Astro is known for their high-end gaming headsets, but they’re missing out on a vast demographic of people who consume the bulk of their entertainment through mobile devices. The A38 bluetooth headset is Astro’s first attempt at servicing this mobile crowd, and after using the A38 for a few weeks I can say that they’ve made a valiant effort but have not solved the broader issues that affect most –if not all- bluetooth headsets, specifically when it comes to gaming.
The sound quality of the A38 is phenomenal, I listen to a wide variety of music, from Metal, to Hip hop, to Disney soundtracks, and the A38 had no problem holding up to the demands of everything that flowed through it. I was particularly concerned about bass levels, but even the demanding rumbles of Southern and SF Bay Area hip-hop beats held up phenomenally. The level of clarify is also impressive; I once had the volume up louder than intended when I began playing a track from the band Oasis and it sounded like I was at a live show.
The aural quality holds up while watching videos, too. I watched a couple episodes of Breaking Bad on Netflix and some music videos on YouTube, the audio game through loud and clear and there were zero latency issues. Gaming is another beast entirely, however, and the lag of the bluetooth connection could not keep up the games I threw at it. I played Hearthstone, Monument Valley, and The Journey Down, and in each of them I experienced significant sound lag. It’s sad to say, but the A38 is not a good set for gaming unless you’re willing to experience delays between when the sound is produced natively and when it reaches the headphones.
The built in microphone is a welcomed feature, but there were instances where the person on the other end complained that they couldn’t hear me very well. Obviously, there could be a dozen factors that might affect the connection during a phone call, so I also tested the microphone with Skype and a local audio recording; both resulted in decent audio quality. Just don’t plan on recording any podcasts with the A38.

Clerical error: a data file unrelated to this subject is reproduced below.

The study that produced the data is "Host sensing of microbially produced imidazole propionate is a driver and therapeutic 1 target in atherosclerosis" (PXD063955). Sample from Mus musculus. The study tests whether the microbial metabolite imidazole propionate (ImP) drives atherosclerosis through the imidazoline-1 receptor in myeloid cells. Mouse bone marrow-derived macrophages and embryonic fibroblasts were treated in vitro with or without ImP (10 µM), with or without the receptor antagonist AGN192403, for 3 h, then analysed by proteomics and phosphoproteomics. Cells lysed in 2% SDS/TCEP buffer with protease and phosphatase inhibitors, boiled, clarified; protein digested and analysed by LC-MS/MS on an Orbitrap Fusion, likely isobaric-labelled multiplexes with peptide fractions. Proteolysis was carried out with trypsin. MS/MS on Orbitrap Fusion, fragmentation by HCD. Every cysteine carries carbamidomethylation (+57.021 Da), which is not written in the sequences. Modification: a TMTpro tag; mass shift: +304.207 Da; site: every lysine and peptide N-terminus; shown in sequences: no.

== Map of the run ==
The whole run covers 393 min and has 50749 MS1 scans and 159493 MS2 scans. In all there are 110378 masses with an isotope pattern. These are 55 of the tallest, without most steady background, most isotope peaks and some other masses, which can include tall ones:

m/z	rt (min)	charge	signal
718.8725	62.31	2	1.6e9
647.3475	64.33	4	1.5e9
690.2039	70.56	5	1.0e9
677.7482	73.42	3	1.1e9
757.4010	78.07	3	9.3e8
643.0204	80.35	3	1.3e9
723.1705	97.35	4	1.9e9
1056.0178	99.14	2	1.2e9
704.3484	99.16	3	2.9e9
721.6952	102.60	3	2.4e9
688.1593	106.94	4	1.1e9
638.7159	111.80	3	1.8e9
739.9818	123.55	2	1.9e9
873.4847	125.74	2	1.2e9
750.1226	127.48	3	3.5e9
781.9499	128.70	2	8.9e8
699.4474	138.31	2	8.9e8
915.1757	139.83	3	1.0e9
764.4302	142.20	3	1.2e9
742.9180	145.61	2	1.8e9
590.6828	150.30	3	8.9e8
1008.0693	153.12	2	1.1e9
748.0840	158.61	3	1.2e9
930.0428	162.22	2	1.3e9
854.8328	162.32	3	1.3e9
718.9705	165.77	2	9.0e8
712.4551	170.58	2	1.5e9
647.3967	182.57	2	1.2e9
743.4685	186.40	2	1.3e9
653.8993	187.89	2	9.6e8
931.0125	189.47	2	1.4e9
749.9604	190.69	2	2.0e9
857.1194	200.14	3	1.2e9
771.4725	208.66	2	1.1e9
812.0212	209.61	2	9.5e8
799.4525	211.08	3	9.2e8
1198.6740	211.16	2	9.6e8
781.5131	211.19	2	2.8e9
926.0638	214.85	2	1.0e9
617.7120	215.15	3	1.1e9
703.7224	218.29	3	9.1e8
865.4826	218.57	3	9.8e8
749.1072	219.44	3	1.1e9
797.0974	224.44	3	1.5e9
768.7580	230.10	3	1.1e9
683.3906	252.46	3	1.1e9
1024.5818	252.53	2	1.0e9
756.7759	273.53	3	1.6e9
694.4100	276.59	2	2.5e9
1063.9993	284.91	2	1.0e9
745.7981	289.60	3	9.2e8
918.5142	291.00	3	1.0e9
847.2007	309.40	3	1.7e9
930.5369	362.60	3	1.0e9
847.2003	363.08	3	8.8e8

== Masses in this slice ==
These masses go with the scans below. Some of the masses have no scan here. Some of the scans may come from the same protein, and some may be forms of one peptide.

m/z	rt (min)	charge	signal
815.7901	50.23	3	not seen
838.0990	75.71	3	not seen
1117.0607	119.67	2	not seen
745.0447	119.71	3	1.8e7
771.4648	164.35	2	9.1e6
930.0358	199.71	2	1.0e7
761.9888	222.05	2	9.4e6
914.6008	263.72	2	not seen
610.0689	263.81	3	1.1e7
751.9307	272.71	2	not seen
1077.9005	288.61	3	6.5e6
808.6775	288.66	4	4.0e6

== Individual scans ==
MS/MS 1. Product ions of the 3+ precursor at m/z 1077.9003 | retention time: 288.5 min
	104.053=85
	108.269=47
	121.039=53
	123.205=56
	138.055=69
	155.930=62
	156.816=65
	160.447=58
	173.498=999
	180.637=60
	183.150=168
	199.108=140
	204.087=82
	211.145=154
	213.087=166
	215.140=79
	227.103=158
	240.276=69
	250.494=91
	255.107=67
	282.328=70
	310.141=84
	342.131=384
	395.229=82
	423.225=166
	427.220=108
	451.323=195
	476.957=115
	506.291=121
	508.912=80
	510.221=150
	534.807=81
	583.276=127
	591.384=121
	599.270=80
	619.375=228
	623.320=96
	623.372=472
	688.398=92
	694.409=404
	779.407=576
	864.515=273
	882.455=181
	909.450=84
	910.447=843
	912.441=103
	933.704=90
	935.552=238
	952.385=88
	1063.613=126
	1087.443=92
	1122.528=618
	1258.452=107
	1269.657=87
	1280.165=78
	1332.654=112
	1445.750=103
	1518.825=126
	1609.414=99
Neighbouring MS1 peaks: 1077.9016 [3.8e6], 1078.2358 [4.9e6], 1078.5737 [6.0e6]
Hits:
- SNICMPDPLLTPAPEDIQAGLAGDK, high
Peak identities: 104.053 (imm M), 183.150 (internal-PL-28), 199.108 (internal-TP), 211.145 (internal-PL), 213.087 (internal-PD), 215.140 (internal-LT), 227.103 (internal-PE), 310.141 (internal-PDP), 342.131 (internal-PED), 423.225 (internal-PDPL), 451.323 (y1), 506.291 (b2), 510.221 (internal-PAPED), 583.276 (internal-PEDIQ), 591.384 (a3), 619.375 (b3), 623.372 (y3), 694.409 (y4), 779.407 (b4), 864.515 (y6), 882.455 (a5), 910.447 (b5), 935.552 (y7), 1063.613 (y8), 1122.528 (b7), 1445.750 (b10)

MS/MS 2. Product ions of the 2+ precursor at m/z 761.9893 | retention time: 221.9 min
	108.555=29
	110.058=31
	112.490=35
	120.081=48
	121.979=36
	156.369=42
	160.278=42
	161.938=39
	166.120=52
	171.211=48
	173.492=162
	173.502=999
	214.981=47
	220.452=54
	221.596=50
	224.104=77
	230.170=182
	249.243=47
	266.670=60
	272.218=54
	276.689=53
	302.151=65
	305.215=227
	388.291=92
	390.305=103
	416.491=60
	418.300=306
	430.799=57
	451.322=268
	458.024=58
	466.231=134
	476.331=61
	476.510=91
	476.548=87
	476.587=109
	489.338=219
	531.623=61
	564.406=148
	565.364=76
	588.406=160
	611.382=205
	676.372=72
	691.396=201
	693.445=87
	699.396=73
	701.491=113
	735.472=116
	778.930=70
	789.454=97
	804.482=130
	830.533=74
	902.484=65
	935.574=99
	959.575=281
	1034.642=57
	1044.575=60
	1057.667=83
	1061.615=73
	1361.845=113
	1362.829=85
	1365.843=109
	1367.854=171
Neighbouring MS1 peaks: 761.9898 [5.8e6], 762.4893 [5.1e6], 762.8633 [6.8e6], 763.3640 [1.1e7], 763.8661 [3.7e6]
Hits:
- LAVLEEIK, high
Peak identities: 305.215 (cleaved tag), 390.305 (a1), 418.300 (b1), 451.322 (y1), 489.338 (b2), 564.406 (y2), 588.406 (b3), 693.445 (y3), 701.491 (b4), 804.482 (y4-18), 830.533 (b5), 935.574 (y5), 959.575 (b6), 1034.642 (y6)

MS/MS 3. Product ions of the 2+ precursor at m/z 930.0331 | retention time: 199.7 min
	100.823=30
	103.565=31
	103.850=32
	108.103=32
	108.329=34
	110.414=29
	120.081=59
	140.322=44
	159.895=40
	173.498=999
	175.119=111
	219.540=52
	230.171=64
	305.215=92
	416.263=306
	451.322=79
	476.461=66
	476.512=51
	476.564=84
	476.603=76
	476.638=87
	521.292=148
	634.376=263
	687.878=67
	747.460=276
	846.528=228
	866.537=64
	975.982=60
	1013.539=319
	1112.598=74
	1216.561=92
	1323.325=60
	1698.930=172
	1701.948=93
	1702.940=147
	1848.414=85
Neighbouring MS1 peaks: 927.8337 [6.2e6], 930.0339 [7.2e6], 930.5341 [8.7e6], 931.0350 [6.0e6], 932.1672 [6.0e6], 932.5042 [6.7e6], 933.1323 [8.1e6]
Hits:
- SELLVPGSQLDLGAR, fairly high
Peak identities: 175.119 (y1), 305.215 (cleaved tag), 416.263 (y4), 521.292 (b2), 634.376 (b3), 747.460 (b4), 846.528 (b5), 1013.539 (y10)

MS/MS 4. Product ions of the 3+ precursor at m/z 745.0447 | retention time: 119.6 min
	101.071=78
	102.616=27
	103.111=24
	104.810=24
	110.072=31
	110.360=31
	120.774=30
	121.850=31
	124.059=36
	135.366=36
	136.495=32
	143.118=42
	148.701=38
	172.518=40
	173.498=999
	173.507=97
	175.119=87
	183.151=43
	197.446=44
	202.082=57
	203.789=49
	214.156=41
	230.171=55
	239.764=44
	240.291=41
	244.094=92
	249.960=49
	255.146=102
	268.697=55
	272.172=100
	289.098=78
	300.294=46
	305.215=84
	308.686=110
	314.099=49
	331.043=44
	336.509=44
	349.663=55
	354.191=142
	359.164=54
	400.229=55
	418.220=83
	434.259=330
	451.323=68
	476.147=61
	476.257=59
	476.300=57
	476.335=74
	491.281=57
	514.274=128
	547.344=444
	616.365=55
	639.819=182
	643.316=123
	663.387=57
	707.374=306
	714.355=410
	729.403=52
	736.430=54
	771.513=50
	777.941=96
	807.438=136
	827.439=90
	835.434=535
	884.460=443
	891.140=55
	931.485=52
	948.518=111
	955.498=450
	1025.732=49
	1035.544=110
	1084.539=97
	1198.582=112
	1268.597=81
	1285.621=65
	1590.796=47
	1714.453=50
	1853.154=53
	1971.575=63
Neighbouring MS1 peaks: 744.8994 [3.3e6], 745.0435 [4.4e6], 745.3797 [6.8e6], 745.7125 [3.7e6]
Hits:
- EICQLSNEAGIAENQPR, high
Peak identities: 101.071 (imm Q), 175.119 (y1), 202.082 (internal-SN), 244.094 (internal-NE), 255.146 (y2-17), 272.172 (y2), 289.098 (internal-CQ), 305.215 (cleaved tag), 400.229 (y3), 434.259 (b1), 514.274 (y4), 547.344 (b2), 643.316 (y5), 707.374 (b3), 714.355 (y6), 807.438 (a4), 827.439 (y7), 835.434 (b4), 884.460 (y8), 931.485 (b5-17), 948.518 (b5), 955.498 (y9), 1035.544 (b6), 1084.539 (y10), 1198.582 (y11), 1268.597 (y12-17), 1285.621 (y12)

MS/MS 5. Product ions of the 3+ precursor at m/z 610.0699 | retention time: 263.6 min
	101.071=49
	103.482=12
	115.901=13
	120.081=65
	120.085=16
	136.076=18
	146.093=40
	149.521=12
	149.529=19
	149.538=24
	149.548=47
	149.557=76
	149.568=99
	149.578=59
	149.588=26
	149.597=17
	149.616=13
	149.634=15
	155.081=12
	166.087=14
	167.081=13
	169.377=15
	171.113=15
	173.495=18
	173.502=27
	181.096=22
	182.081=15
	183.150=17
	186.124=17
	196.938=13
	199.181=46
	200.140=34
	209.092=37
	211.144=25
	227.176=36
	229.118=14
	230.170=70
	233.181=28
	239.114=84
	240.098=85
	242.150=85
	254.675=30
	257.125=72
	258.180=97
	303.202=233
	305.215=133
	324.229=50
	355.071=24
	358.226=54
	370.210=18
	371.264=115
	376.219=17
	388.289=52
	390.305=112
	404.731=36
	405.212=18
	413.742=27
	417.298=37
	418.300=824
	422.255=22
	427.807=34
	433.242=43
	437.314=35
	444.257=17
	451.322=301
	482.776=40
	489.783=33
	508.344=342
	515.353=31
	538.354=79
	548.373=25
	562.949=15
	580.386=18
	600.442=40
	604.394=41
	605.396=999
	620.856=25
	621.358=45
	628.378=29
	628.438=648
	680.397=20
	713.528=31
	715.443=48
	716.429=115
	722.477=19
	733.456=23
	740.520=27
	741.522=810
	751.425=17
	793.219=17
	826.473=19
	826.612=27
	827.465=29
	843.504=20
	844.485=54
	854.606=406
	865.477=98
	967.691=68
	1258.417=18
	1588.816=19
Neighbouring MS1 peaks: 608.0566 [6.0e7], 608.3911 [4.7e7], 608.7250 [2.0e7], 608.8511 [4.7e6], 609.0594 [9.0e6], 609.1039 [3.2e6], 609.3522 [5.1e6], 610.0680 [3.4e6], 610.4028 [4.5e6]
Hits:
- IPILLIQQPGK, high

Sound bleed is a minor but existing issue which doesn’t surprise me considering the on-ear design of the A38. While extremely comfortable, in a quiet environment with the volume turned up to about 75% or more, people around you can clearly hear sounds coming from the headset. If you’re listening to music, they’ll be able to identify the song you’re listening to. It’s not a major issue since, in a quiet environment, you’ll usually not need the volume cranked up, but it’s certainly something to take into consideration.
Aside from the sound quality, the trophy achievements of this headset are the battery life and the physical design. I received a lot of compliments on the look of the headset (I was wearing the White version), ranging from being told that I looked like a DJ, to a comment that the headset looked like it was built out of the same material as the Storm Trooper uniforms, to the more common “those look cool!” remarks.
The battery life is superb, I used the headset daily for a week straight and it still wouldn’t die. I have no idea what the low life indicator even looks like, although, if you connect to an iOS device you will get a battery charge indicator. If you’re connecting to a laptop or Android device, you just have to keep going until you run out. The headset uses a standard Micro-USB cable to charge it, so even if you forget to pack the cable that comes with it, you probably won’t have trouble finding someone with an Android phone who you can bum off.
The A38 is a fantastic headset for most media except video games. Even with its low latency bluetooth architecture, it can’t keep up with the hasty sound effects of most games. It’s also a great utility headset, with a stable and clear connection during phone and Skype calls. Between the fantastic audio quality, the stylish veneer, and everlasting battery life, you’re looking at a noteworthy new player in the high-end bluetooth headset market.
The Astro A38 lists for $229.99.